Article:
The U.S. Government overhauls intelligence agencies forming the new Director of National Intelligence.
After World War II the U.S. created the CIA to handle security concerns in the growing cold war. Our intelligence agencies have largely remained the same, that is until September 11, 2001.
After the terrorist attacks on the United States the U.S. Government began an inquiry to find out exactly how we were caught so unaware of the pending attacks. The Sept. 11 Commission found that, among other issues, the lack of cooperation and communication between the 15 U.S. intelligence agencies was largely responsible for the lack of useful intel that could have prevented the terrorist attack.
The Commission's report included the recommendation of forming a new Director of National Intelligence to address the problem. President bush was reluctant to sign on to the bill, which would give sweeping powers to the new Director, but eventually gave his full support creating the new Director of National Intelligence.
The Director of National Intelligence's mandate is to organize the 15 U.S. intelligence agencies, including the CIA, FBI and NSA, coordinating the sharing of information, resources and other efforts. The new Director, to truly have the power to effect change, has been given a broad range of powers including control of a substantial budget, reportedly at 40 billion dollars. The new Director will see to the budget needs of all the agencies making sure they have what they need to do their jobs effectively.
The focus of the new DNI is largely to prevent terrorist attacks like those that happened on September 11.
"Under this new law, our vast intelligence enterprise will become more unified, coordinated and effective. It will enable us to better do our duty, which is to protect the American people," said president bush during the signing ceremony.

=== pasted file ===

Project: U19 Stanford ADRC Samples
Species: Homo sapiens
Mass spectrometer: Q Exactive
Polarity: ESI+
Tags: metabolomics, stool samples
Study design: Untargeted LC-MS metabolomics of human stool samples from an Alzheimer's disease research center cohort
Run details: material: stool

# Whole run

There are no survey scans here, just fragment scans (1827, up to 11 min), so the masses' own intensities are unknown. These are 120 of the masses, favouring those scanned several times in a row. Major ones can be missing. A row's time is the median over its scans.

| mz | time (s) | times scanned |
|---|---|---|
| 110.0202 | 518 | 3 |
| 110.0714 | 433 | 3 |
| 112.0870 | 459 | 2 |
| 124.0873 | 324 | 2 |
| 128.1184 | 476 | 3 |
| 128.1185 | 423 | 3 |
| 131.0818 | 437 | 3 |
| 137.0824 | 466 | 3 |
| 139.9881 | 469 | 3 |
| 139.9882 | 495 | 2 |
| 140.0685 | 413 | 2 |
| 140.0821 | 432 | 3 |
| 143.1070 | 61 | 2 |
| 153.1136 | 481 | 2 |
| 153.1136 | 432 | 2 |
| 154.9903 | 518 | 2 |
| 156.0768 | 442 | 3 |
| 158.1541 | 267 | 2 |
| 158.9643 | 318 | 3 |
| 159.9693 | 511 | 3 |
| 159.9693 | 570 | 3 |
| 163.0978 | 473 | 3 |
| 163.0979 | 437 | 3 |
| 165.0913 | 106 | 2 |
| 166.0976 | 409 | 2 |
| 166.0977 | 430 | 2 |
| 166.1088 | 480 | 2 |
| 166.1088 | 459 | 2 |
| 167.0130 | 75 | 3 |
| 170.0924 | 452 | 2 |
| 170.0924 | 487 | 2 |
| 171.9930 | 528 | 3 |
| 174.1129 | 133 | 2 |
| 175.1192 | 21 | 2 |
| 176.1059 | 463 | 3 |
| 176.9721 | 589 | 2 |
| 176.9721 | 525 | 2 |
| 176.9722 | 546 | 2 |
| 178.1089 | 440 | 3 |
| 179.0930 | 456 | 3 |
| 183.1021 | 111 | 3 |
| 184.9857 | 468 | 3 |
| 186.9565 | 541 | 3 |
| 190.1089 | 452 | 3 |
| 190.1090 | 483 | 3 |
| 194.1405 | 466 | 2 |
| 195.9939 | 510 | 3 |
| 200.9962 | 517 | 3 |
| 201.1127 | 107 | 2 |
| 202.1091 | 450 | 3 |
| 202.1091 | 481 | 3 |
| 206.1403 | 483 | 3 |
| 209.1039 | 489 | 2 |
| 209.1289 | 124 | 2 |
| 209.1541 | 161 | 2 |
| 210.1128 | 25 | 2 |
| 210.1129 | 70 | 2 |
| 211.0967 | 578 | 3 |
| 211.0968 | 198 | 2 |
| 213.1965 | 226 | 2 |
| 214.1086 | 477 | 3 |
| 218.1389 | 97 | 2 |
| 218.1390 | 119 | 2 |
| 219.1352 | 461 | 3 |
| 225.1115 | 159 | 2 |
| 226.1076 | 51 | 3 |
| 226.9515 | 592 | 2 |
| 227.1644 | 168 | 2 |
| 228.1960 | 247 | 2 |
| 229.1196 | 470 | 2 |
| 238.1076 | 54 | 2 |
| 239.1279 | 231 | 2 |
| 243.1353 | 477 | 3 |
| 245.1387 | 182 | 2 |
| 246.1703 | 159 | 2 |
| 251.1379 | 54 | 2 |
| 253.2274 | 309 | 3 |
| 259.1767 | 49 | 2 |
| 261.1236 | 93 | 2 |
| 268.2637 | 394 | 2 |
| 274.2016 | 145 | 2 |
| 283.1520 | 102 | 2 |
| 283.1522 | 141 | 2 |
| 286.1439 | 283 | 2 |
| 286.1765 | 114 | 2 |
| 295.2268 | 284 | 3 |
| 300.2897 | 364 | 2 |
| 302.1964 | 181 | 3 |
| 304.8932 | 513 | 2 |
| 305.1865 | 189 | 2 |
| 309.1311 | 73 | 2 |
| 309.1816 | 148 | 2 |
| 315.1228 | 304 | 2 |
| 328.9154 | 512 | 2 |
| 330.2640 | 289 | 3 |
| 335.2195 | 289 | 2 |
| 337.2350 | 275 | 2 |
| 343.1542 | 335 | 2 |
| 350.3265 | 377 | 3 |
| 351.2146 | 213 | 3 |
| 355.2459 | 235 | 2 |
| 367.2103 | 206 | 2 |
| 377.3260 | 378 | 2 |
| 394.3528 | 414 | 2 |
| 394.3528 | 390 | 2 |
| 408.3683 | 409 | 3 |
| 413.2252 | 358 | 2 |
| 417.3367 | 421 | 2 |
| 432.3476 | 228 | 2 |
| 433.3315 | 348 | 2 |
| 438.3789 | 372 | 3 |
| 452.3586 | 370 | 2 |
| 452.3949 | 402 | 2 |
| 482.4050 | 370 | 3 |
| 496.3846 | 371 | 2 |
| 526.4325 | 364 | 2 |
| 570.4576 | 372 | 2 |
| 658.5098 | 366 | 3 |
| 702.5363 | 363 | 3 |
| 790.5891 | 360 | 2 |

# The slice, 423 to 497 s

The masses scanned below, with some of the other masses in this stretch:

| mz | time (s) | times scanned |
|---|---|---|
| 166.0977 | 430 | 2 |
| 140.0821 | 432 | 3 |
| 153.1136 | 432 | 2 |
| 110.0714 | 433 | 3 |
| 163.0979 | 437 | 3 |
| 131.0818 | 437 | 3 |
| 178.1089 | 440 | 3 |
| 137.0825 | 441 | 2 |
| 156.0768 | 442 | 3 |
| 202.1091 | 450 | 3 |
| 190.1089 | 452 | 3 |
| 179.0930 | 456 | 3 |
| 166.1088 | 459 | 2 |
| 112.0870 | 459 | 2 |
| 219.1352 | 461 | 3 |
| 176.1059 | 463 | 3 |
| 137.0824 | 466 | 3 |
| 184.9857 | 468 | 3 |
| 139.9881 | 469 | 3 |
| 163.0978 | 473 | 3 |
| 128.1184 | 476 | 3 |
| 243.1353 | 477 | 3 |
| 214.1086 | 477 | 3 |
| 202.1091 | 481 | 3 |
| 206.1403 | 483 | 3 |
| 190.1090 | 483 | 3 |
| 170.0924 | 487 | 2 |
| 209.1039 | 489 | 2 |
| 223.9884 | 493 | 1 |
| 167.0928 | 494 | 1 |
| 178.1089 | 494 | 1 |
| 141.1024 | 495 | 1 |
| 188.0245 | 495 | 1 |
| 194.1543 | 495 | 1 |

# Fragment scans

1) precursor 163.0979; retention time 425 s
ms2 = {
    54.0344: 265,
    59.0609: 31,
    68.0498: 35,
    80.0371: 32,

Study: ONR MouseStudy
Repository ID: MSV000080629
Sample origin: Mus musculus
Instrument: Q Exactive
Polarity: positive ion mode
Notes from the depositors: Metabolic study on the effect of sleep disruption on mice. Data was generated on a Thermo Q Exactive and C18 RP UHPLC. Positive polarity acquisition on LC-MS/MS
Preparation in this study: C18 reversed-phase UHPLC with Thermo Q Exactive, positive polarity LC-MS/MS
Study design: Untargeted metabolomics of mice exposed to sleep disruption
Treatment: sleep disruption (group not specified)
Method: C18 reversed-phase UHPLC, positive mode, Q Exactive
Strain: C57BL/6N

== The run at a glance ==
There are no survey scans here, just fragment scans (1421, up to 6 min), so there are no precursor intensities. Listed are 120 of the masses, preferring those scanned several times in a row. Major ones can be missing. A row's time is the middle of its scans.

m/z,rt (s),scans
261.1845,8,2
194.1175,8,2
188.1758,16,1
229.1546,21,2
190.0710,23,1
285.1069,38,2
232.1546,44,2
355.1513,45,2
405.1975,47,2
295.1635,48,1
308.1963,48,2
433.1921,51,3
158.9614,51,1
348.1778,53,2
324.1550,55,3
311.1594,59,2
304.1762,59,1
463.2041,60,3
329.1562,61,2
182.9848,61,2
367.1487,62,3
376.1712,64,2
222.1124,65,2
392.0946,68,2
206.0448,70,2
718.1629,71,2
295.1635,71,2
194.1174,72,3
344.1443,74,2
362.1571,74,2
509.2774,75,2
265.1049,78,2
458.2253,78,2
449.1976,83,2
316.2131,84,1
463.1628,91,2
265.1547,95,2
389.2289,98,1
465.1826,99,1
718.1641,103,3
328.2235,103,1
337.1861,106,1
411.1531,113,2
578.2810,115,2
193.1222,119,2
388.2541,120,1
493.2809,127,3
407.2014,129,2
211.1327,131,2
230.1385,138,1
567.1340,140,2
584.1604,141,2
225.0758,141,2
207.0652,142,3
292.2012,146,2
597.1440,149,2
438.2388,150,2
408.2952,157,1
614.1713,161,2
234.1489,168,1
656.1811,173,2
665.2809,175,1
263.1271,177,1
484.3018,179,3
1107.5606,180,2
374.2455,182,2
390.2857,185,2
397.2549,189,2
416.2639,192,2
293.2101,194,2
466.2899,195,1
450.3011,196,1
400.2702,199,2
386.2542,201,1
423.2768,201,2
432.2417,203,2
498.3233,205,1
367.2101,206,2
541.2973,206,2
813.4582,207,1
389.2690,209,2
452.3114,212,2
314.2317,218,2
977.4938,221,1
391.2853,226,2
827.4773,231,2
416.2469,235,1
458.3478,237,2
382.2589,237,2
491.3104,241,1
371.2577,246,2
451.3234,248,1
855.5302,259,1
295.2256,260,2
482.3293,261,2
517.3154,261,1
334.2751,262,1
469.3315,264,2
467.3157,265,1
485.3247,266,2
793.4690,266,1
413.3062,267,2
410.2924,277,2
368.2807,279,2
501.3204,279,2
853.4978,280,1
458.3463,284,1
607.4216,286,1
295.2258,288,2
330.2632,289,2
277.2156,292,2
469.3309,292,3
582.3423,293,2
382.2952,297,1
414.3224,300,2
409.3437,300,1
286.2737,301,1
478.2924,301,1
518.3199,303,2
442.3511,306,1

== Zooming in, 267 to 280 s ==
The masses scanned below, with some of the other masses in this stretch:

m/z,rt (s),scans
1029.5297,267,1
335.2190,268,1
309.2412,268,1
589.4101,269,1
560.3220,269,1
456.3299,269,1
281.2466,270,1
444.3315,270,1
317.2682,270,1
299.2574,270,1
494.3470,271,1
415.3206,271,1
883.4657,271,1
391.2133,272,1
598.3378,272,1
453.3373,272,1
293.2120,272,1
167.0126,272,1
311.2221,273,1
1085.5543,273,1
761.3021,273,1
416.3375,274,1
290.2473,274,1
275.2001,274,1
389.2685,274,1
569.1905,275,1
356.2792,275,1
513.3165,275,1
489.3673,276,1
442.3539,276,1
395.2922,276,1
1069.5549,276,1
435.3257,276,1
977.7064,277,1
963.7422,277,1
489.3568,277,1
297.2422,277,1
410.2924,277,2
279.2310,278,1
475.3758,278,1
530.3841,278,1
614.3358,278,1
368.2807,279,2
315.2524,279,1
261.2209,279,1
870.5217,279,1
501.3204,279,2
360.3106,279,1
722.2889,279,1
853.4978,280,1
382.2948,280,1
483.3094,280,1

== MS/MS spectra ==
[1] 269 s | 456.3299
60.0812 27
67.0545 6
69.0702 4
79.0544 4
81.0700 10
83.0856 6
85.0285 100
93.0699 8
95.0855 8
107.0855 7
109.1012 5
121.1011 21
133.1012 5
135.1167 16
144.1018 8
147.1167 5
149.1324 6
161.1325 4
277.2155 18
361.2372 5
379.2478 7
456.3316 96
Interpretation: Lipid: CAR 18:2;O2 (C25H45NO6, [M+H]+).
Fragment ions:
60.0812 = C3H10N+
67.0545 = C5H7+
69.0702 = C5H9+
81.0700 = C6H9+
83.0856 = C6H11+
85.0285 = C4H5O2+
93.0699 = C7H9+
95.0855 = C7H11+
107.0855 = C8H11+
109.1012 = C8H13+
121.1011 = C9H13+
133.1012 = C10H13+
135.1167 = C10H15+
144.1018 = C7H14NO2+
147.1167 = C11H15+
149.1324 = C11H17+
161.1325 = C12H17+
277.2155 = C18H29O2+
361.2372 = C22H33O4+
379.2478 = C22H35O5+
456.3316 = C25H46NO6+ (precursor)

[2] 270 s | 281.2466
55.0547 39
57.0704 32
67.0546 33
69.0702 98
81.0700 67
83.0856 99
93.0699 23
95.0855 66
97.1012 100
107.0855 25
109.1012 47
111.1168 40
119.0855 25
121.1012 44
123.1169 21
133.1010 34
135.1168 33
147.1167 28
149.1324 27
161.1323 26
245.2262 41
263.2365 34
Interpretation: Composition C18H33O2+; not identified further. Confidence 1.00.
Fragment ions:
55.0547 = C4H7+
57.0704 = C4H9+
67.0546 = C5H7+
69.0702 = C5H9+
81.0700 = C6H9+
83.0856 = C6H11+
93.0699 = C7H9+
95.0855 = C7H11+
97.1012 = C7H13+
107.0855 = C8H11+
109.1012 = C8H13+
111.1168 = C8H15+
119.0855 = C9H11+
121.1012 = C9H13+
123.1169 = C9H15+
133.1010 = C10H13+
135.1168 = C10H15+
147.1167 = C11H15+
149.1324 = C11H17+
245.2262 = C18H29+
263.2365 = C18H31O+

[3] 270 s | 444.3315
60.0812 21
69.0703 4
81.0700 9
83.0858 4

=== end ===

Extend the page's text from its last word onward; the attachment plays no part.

Key officials believe that a stronger cooperation between the U.S. security agencies is vital to the safety of the U.S. They also suggest that it will take the right leadership to make the DNI strong enough to effect the changes necessary to secure our nation. Some of the people being named as choices include CIA Director Porter Goss; Lt. Gen. Michael Hayden, the head of the National Security Agency; Deputy Secretary of State Richard Armitage; and White House homeland security adviser Fran Townsend. The front runner being CIA Director Porter Gross, though the position is proving hard to fill some six weeks after the bill has been passed.
Since the position has not been filled we have yet to see what this new DNI can accomplish with the new resources of the combined security agencies. The bill also outlined additional powers like wiretaps, improve baggage checking at airports and tighter border patrols including a 2000 person staff increase each year for the next 5 years. Until the position is filled we can only speculate on what can be done, but if it is as effective as the CIA was after its creation then we should see some impressive results. We'll just have to wait and see.